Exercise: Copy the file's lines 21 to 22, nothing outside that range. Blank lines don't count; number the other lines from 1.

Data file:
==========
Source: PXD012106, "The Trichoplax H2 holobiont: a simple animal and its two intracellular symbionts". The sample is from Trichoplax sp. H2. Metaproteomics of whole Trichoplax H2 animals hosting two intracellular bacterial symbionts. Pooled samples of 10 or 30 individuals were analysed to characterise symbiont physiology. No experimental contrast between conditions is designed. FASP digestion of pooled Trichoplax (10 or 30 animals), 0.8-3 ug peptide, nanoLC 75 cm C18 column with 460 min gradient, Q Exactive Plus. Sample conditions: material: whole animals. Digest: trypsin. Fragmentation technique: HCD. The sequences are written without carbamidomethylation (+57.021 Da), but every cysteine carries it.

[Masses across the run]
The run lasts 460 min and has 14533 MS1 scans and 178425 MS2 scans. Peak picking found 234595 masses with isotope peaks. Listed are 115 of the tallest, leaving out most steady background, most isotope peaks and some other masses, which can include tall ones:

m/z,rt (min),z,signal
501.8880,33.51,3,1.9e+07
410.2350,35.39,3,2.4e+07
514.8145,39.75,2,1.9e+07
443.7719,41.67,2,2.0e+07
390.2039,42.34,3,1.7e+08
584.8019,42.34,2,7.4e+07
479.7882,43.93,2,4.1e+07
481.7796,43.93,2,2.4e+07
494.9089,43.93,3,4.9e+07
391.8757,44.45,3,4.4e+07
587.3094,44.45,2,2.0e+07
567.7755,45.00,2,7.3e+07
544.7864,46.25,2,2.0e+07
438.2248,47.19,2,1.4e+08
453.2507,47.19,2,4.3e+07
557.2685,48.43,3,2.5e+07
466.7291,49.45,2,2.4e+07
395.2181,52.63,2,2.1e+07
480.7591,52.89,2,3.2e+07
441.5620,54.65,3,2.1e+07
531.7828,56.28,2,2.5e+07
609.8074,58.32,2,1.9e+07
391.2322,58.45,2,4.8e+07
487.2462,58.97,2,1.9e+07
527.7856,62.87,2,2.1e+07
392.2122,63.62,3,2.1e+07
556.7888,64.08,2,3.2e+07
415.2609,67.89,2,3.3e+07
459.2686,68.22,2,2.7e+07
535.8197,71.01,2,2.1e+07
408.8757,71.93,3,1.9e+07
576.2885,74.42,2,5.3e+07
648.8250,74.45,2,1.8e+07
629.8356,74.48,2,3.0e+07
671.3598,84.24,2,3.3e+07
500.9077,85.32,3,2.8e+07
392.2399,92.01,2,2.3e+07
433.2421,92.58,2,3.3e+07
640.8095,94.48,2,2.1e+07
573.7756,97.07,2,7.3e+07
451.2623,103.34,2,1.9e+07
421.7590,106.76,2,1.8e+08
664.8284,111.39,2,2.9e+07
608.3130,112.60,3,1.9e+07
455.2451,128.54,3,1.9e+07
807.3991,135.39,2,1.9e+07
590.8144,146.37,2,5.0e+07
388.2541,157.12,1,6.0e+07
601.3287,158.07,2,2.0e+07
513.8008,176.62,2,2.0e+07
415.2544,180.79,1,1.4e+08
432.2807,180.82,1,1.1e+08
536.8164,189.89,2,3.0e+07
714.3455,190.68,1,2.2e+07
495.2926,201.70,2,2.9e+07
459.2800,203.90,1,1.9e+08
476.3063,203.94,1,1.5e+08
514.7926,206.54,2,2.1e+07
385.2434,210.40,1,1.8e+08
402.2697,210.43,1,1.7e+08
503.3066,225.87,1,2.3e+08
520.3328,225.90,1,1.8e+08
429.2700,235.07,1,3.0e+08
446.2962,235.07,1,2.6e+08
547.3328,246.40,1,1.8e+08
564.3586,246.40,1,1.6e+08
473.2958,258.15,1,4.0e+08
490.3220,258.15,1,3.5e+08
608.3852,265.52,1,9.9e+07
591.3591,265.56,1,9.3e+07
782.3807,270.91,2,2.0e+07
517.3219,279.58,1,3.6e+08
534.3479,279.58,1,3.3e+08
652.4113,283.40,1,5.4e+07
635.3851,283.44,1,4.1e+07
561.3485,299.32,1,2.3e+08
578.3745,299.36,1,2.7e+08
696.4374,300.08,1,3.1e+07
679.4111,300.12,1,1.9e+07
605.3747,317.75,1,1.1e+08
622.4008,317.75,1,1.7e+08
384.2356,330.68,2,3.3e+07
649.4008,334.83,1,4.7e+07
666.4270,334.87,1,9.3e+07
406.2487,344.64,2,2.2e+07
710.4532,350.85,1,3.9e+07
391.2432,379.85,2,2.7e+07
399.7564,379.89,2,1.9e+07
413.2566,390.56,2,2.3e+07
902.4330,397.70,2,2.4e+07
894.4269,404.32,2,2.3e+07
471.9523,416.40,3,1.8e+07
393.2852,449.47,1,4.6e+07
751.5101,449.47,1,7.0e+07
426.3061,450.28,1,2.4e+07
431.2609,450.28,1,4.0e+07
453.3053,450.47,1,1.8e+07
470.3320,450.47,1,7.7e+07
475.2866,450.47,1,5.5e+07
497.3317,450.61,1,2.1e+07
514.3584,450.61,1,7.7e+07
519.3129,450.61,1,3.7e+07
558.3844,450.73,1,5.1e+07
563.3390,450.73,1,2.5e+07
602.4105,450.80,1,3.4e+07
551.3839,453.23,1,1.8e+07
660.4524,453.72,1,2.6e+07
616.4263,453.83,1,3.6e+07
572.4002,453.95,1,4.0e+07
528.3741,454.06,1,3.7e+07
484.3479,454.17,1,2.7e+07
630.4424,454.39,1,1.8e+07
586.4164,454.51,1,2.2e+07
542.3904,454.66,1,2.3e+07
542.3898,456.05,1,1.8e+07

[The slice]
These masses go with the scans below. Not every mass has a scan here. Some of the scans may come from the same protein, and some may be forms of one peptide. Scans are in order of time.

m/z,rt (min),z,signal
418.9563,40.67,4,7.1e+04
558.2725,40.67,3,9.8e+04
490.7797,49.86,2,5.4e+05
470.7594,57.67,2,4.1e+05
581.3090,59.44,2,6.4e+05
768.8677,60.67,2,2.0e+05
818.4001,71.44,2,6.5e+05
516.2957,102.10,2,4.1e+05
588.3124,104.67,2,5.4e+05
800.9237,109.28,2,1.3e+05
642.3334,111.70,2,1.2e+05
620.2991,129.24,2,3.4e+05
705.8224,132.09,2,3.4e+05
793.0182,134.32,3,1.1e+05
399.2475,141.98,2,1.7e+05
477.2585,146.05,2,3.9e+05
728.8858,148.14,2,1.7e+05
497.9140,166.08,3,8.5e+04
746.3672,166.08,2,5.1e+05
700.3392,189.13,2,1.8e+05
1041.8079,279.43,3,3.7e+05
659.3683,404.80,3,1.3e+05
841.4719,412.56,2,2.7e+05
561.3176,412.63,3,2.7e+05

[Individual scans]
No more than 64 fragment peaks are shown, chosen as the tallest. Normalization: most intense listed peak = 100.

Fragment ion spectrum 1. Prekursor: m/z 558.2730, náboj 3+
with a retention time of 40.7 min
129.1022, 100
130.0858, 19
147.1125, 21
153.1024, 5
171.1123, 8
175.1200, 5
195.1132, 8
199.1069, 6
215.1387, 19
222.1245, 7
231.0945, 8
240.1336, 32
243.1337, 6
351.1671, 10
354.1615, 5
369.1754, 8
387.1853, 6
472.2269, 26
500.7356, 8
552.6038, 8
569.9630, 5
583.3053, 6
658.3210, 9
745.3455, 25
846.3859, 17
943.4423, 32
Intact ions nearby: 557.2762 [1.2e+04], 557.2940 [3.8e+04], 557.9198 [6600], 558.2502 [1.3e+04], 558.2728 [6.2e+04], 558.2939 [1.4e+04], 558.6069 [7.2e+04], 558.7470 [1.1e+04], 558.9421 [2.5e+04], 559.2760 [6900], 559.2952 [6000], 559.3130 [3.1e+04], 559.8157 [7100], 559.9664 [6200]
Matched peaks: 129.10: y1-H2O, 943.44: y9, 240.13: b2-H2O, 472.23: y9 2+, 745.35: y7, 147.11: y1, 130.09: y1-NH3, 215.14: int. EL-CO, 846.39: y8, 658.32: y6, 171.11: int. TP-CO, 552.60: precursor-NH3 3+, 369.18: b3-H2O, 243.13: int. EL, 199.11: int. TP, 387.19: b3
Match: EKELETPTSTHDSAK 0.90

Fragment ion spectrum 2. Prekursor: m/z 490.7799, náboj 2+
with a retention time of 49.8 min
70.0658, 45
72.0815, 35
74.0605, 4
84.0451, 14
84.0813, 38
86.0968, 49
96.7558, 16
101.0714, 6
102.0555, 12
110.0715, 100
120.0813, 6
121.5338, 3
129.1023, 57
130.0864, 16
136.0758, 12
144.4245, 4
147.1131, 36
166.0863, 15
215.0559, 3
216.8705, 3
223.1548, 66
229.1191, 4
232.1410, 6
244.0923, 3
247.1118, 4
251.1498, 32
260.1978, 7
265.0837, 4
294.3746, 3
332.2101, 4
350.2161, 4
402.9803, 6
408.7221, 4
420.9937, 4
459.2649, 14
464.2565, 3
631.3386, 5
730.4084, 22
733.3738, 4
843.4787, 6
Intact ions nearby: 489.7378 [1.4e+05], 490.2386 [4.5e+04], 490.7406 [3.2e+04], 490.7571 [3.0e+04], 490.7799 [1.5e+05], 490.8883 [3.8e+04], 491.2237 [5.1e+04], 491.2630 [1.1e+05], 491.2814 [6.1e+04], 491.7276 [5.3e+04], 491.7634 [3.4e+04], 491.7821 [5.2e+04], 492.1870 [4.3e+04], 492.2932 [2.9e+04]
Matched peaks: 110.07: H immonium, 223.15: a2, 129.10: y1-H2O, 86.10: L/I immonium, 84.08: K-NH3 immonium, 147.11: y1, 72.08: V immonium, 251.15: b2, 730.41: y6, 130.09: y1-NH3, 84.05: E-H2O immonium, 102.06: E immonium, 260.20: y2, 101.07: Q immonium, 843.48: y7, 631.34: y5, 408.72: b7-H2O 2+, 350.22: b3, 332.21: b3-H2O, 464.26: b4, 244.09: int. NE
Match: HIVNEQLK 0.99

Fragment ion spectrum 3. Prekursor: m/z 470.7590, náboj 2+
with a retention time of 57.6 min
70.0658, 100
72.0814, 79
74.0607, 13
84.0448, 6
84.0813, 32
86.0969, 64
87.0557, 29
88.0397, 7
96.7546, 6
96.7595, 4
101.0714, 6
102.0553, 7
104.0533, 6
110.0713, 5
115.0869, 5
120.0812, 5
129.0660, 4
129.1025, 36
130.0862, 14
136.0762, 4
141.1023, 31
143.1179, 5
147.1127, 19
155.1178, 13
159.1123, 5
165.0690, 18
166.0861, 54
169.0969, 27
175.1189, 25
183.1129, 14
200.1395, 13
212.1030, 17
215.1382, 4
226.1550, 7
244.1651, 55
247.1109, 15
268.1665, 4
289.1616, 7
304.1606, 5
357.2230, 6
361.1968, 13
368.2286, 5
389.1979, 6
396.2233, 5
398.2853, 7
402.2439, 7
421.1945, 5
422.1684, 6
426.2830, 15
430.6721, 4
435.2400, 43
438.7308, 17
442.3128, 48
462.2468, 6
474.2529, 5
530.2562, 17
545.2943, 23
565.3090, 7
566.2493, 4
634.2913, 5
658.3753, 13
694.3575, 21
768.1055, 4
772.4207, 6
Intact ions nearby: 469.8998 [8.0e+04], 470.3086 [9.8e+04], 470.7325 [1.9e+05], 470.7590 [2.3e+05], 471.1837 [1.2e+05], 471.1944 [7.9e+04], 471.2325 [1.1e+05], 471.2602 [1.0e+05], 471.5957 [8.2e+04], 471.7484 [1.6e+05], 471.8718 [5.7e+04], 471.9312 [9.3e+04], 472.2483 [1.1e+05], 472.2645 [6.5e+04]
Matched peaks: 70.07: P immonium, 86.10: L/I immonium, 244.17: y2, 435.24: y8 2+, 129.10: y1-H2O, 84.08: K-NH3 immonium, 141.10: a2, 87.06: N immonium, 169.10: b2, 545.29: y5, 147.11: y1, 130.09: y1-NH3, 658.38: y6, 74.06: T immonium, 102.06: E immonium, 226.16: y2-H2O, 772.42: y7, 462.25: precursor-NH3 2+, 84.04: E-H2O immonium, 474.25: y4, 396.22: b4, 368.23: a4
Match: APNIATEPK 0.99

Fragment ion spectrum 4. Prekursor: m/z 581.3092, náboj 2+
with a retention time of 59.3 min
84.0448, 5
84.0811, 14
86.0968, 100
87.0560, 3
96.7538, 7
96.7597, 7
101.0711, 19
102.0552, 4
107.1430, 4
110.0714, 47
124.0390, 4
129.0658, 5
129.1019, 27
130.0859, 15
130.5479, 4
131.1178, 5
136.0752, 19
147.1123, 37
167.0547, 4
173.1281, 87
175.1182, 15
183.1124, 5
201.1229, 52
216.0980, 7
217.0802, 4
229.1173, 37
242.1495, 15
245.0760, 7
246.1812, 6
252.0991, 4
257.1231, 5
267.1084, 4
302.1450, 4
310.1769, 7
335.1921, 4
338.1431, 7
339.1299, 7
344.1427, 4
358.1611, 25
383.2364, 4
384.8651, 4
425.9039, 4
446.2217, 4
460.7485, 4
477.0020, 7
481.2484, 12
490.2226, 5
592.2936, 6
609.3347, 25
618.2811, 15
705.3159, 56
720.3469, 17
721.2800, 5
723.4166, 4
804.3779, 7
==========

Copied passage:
466.7291,49.45,2,2.4e+07
395.2181,52.63,2,2.1e+07